AnimeSuki Forums

Register Forum Rules FAQ Members List Social Groups Search Today's Posts Mark Forums Read

Go Back   AnimeSuki Forum > Anime Related Topics > Fansub Groups

Notices

Reply
 
Thread Tools
Old 2012-06-21, 22:51   Link #261
Ryuudou
Member
 
 
Join Date: Nov 2010
Quote:
Originally Posted by CC View Post
Why does every "dos and don'ts in fansubbing" conversation somehow plunge into the honorifics argument? ( ;ω; )
It's probably the only thing people who don't speak Japanese can truly comment on.
Ryuudou is offline   Reply With Quote
Old 2012-08-13, 22:35   Link #262
Cyprene
Senior Member
 
Join Date: Oct 2006
Ooh, this is an interesting thread. I've been doing translation for... a while, and here's some tips I usually share with new translators that cover some of the common mistakes:

For translators:

1.) Not double-checking any number greater than 4. It is incredibly easy to write down the wrong number, and you look like a dumbass when you do it. All you have to do is accidentally press the key one over to the left of what you meant to hit, and your editor/QC will never catch it. There's nothing worse than writing down "The King's Guard has twelve ultra-mechs." and having mechs 13 and 14 show up and start trashing the heroes in the next episode.


2.) Not reading the show's website/wiki. In 2012, every show, no matter how small, will have a website and Japanese wikipedia article. These include story summaries, character profiles, and most importantly, vocabulary lists. They're also particularly helpful for in media res first episodes, where it's expected that the viewer won't know the meaning of every word or the significance of what's going on. As the translator, you have to have make sure you have as solid an understanding as possible or you're going to make a mess of things. And if you're working off an established property, there are often ENGLISH wikis devoted to the show like this one or this one. I don't know how I would've made it through the third season of Shakugan no Shana without that latter.

3.) Not double-checking when something doesn't make sense. This is very important, and unfortunately it's a skill you either have or you don't. If something seems strange, if the heroine says something totally out of character or that totally contradicts the plot up to this point, DOUBLE-CHECK IT. More often than not, you've messed something up.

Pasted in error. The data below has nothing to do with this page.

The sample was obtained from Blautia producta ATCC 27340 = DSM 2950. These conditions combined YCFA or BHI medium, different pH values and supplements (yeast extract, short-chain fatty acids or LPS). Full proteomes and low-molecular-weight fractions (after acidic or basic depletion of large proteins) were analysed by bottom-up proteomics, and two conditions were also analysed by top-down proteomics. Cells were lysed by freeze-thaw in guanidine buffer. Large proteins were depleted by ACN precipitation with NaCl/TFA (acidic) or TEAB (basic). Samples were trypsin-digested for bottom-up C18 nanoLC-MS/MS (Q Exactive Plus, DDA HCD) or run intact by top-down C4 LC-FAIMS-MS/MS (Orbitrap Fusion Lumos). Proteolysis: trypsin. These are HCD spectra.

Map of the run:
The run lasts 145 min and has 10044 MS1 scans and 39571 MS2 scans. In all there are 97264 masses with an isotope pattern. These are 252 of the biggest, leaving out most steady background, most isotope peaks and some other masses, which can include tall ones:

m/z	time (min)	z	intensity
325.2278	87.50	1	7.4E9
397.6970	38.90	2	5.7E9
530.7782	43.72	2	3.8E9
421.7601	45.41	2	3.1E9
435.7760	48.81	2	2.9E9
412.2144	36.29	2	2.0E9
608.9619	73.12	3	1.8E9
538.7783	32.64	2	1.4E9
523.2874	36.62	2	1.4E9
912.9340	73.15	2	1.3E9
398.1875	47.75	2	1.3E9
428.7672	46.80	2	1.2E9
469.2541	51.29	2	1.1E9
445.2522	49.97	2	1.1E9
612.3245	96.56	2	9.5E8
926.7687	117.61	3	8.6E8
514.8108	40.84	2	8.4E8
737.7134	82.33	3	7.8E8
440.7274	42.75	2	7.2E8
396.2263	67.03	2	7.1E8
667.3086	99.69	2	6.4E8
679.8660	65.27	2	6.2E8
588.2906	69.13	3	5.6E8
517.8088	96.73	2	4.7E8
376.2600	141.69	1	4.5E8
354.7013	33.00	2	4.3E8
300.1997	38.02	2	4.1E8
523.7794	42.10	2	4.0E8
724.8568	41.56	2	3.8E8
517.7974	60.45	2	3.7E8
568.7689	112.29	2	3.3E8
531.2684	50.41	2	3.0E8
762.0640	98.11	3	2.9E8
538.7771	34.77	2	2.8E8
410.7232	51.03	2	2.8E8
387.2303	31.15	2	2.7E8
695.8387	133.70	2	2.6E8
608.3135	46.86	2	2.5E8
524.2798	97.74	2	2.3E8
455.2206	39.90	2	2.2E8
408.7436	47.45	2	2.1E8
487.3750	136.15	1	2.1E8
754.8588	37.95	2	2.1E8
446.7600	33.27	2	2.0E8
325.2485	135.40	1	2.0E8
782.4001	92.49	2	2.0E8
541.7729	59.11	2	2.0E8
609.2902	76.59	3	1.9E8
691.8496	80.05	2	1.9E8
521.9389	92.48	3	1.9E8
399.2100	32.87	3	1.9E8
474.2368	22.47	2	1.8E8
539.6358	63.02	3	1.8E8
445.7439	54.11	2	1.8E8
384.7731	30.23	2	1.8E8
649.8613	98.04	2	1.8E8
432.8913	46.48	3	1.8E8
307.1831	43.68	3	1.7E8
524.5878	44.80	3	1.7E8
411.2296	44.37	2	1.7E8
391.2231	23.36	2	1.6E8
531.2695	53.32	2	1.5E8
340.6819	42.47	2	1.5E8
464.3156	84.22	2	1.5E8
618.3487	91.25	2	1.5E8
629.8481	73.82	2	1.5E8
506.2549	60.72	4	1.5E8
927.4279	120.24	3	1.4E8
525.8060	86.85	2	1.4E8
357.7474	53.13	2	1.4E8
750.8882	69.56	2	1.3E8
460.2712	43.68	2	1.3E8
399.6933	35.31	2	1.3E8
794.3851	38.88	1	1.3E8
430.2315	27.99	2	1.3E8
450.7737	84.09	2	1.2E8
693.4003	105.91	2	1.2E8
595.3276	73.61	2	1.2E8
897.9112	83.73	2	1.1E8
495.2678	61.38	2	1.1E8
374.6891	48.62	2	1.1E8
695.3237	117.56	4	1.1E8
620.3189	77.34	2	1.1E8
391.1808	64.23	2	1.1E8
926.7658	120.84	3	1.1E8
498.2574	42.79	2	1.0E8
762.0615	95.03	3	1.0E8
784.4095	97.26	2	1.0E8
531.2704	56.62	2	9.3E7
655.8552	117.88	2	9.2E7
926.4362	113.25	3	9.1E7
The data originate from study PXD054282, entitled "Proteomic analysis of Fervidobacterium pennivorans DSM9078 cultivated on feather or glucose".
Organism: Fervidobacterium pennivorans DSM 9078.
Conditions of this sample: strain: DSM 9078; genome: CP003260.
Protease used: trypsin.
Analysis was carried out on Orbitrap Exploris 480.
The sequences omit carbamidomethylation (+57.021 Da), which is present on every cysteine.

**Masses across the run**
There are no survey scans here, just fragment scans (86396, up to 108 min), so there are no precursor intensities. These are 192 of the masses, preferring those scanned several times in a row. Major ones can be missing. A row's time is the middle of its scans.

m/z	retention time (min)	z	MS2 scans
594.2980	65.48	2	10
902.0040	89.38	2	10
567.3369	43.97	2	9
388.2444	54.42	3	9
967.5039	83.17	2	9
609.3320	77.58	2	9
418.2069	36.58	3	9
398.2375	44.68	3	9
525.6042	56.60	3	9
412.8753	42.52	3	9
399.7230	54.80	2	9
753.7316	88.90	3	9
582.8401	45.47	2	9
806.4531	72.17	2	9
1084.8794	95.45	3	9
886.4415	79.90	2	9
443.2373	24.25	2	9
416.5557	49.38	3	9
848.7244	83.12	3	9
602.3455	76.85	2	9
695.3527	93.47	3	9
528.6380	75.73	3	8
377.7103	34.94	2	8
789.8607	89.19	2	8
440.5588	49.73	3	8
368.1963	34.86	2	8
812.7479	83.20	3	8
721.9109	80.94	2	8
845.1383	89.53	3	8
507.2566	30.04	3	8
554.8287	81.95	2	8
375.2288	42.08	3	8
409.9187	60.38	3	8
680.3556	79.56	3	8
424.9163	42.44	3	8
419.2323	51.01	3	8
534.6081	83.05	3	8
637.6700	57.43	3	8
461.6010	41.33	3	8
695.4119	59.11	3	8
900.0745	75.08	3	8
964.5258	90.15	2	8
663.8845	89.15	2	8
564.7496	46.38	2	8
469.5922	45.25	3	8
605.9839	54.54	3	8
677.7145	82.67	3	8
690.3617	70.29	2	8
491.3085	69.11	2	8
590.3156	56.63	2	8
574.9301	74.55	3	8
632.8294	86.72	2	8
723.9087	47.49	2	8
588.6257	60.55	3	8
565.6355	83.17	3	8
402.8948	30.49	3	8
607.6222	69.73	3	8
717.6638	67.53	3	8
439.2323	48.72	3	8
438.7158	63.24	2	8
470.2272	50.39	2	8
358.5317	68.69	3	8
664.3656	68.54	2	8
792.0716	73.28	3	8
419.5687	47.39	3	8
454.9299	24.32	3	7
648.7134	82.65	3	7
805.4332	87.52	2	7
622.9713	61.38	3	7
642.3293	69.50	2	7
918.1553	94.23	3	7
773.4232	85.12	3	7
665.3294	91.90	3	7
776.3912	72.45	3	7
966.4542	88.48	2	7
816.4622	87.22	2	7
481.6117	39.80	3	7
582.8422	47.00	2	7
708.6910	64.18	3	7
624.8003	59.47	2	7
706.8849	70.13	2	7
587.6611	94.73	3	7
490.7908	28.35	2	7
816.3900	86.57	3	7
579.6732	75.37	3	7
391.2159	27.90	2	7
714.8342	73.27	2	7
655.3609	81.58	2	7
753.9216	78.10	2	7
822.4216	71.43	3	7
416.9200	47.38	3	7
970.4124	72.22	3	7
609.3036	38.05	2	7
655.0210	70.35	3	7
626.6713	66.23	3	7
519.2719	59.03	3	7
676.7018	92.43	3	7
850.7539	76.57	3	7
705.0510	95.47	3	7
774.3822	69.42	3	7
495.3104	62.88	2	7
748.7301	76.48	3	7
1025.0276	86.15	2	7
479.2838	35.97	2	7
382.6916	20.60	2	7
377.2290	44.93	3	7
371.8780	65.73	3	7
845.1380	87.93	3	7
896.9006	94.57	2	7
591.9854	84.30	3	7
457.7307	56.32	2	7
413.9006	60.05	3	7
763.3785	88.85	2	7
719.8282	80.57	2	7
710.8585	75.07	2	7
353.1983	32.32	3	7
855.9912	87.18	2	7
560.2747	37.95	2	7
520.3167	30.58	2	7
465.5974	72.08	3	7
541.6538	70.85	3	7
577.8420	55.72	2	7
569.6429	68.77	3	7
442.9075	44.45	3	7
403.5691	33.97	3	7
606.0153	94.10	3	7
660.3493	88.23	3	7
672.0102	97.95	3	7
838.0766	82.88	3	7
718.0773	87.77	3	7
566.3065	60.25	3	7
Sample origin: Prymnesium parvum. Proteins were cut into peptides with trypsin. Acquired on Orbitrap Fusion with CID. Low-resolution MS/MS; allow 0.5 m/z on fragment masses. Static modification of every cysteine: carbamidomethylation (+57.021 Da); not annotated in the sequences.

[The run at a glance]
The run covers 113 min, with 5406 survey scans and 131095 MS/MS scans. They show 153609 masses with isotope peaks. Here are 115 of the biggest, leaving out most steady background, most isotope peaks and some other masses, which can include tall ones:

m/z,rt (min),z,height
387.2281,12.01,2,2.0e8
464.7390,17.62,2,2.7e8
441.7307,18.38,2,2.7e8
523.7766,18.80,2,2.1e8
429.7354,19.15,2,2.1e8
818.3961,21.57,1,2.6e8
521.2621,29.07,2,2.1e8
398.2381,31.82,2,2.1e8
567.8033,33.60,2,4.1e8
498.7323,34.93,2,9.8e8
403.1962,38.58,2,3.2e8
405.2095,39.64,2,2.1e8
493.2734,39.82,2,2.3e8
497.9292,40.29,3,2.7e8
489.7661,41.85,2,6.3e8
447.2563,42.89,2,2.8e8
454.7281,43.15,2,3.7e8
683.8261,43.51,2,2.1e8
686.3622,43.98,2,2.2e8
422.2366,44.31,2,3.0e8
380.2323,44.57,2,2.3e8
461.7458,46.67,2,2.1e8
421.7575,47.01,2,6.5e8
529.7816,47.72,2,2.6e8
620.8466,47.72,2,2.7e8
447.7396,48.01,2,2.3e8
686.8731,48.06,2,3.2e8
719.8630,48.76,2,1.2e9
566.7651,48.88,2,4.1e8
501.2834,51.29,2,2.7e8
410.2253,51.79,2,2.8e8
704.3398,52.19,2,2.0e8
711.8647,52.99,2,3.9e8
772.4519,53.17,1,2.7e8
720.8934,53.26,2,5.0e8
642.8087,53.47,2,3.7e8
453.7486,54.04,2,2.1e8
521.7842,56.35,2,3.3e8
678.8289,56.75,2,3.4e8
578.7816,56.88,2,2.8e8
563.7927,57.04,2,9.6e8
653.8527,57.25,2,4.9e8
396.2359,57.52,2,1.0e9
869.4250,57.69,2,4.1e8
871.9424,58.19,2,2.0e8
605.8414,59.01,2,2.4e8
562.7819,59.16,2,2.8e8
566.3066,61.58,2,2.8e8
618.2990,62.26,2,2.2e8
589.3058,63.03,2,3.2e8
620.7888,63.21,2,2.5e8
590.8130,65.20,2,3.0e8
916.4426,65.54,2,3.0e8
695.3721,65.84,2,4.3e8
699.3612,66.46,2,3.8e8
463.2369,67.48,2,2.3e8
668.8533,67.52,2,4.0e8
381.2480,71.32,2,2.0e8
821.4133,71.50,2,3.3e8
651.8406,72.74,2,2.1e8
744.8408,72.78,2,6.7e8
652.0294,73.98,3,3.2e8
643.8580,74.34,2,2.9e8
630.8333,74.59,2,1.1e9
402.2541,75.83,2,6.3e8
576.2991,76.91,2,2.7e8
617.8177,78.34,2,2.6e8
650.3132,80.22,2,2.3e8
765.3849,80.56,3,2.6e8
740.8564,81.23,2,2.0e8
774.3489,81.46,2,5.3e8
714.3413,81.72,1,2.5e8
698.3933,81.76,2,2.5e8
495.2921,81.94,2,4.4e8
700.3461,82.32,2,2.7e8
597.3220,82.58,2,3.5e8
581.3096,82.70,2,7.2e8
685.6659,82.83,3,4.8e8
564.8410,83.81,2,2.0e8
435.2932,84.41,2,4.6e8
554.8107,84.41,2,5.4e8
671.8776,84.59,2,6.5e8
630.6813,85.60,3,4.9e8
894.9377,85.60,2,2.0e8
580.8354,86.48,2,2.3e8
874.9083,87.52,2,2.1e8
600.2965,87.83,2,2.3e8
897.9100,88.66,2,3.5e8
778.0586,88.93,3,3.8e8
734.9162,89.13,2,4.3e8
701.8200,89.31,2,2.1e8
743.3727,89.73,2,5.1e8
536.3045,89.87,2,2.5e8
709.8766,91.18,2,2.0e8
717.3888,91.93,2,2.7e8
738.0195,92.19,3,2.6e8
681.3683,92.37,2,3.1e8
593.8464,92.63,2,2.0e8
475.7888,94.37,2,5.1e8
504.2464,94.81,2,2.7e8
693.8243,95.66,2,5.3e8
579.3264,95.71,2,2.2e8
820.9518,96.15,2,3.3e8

For editors:

If you ever find yourself saying the words "I don't think this character would say this, so I'm going to rewrite it," then hit yourself in the face with a ball-peen hammer and save your translator the trouble. Particularly if it's in episode 3 of a show.
Cyprene is offline   Reply With Quote
Old 2012-08-14, 02:27   Link #263
DarkCntry
Blue Dawn
 
 
Join Date: Jun 2004
My specific issues are pretty simple...

- Overuse of profanity when it's really not necessary, even if it's to 'spice' up a scene.
- Overuse of super-stylized fonts.
- Incorrect grammatical usage.
- Unabashedly literal translations that create structure issues.

Beyond that, my issue with things like honorifics is simple and not overly a big deal, just use them when it makes sense. Sama is a common offender in this. While most understand the usage of -sama to be that of respect in my areas, putting -sama in subtitles for minute interactions between business and customer is really just not needed and would probably be better flow (in English) as Mr., Mrs., Miss, Ms., sir, ma'am, etc.
__________________
DarkCntry is offline   Reply With Quote
Old 2012-08-14, 02:39   Link #264
sudolicious
Otoshi-gami in training
 
 
Join Date: Jul 2012
Location: Germany
Age: 22
Quote:
Originally Posted by DarkCntry View Post
putting -sama in subtitles for minute interactions between business and customer is really just not needed and would probably be better flow (in English) as Mr., Mrs., Miss, Ms., sir, ma'am, etc.
Yeah, I suggest "Mr. Customer" for okyaku-sama because of the great flow...

Only thing that bothers me are trollsubs, or the way some groups think "localization" is an excuse to basically come up with anything you like for the subtitles. I completely avoid Commie for example because of that, I never download anything from them. I even went with Hadena for Kore wa Zombie S2, and would do so again.
sudolicious is offline   Reply With Quote
Old 2012-08-14, 02:57   Link #265
DarkCntry
Blue Dawn
 
 
Join Date: Jun 2004
Quote:
Originally Posted by sudolicious View Post
Yeah, I suggest "Mr. Customer" for okyaku-sama because of the great flow...
Not sure if serious here...okyaku-sama could easily be translated logically to "sir" or "ma'am" when we're talking about English flow of the situation.

But hey, this is a po-tay-toe, po-tot-toe situation in my opinion.
__________________
DarkCntry is offline   Reply With Quote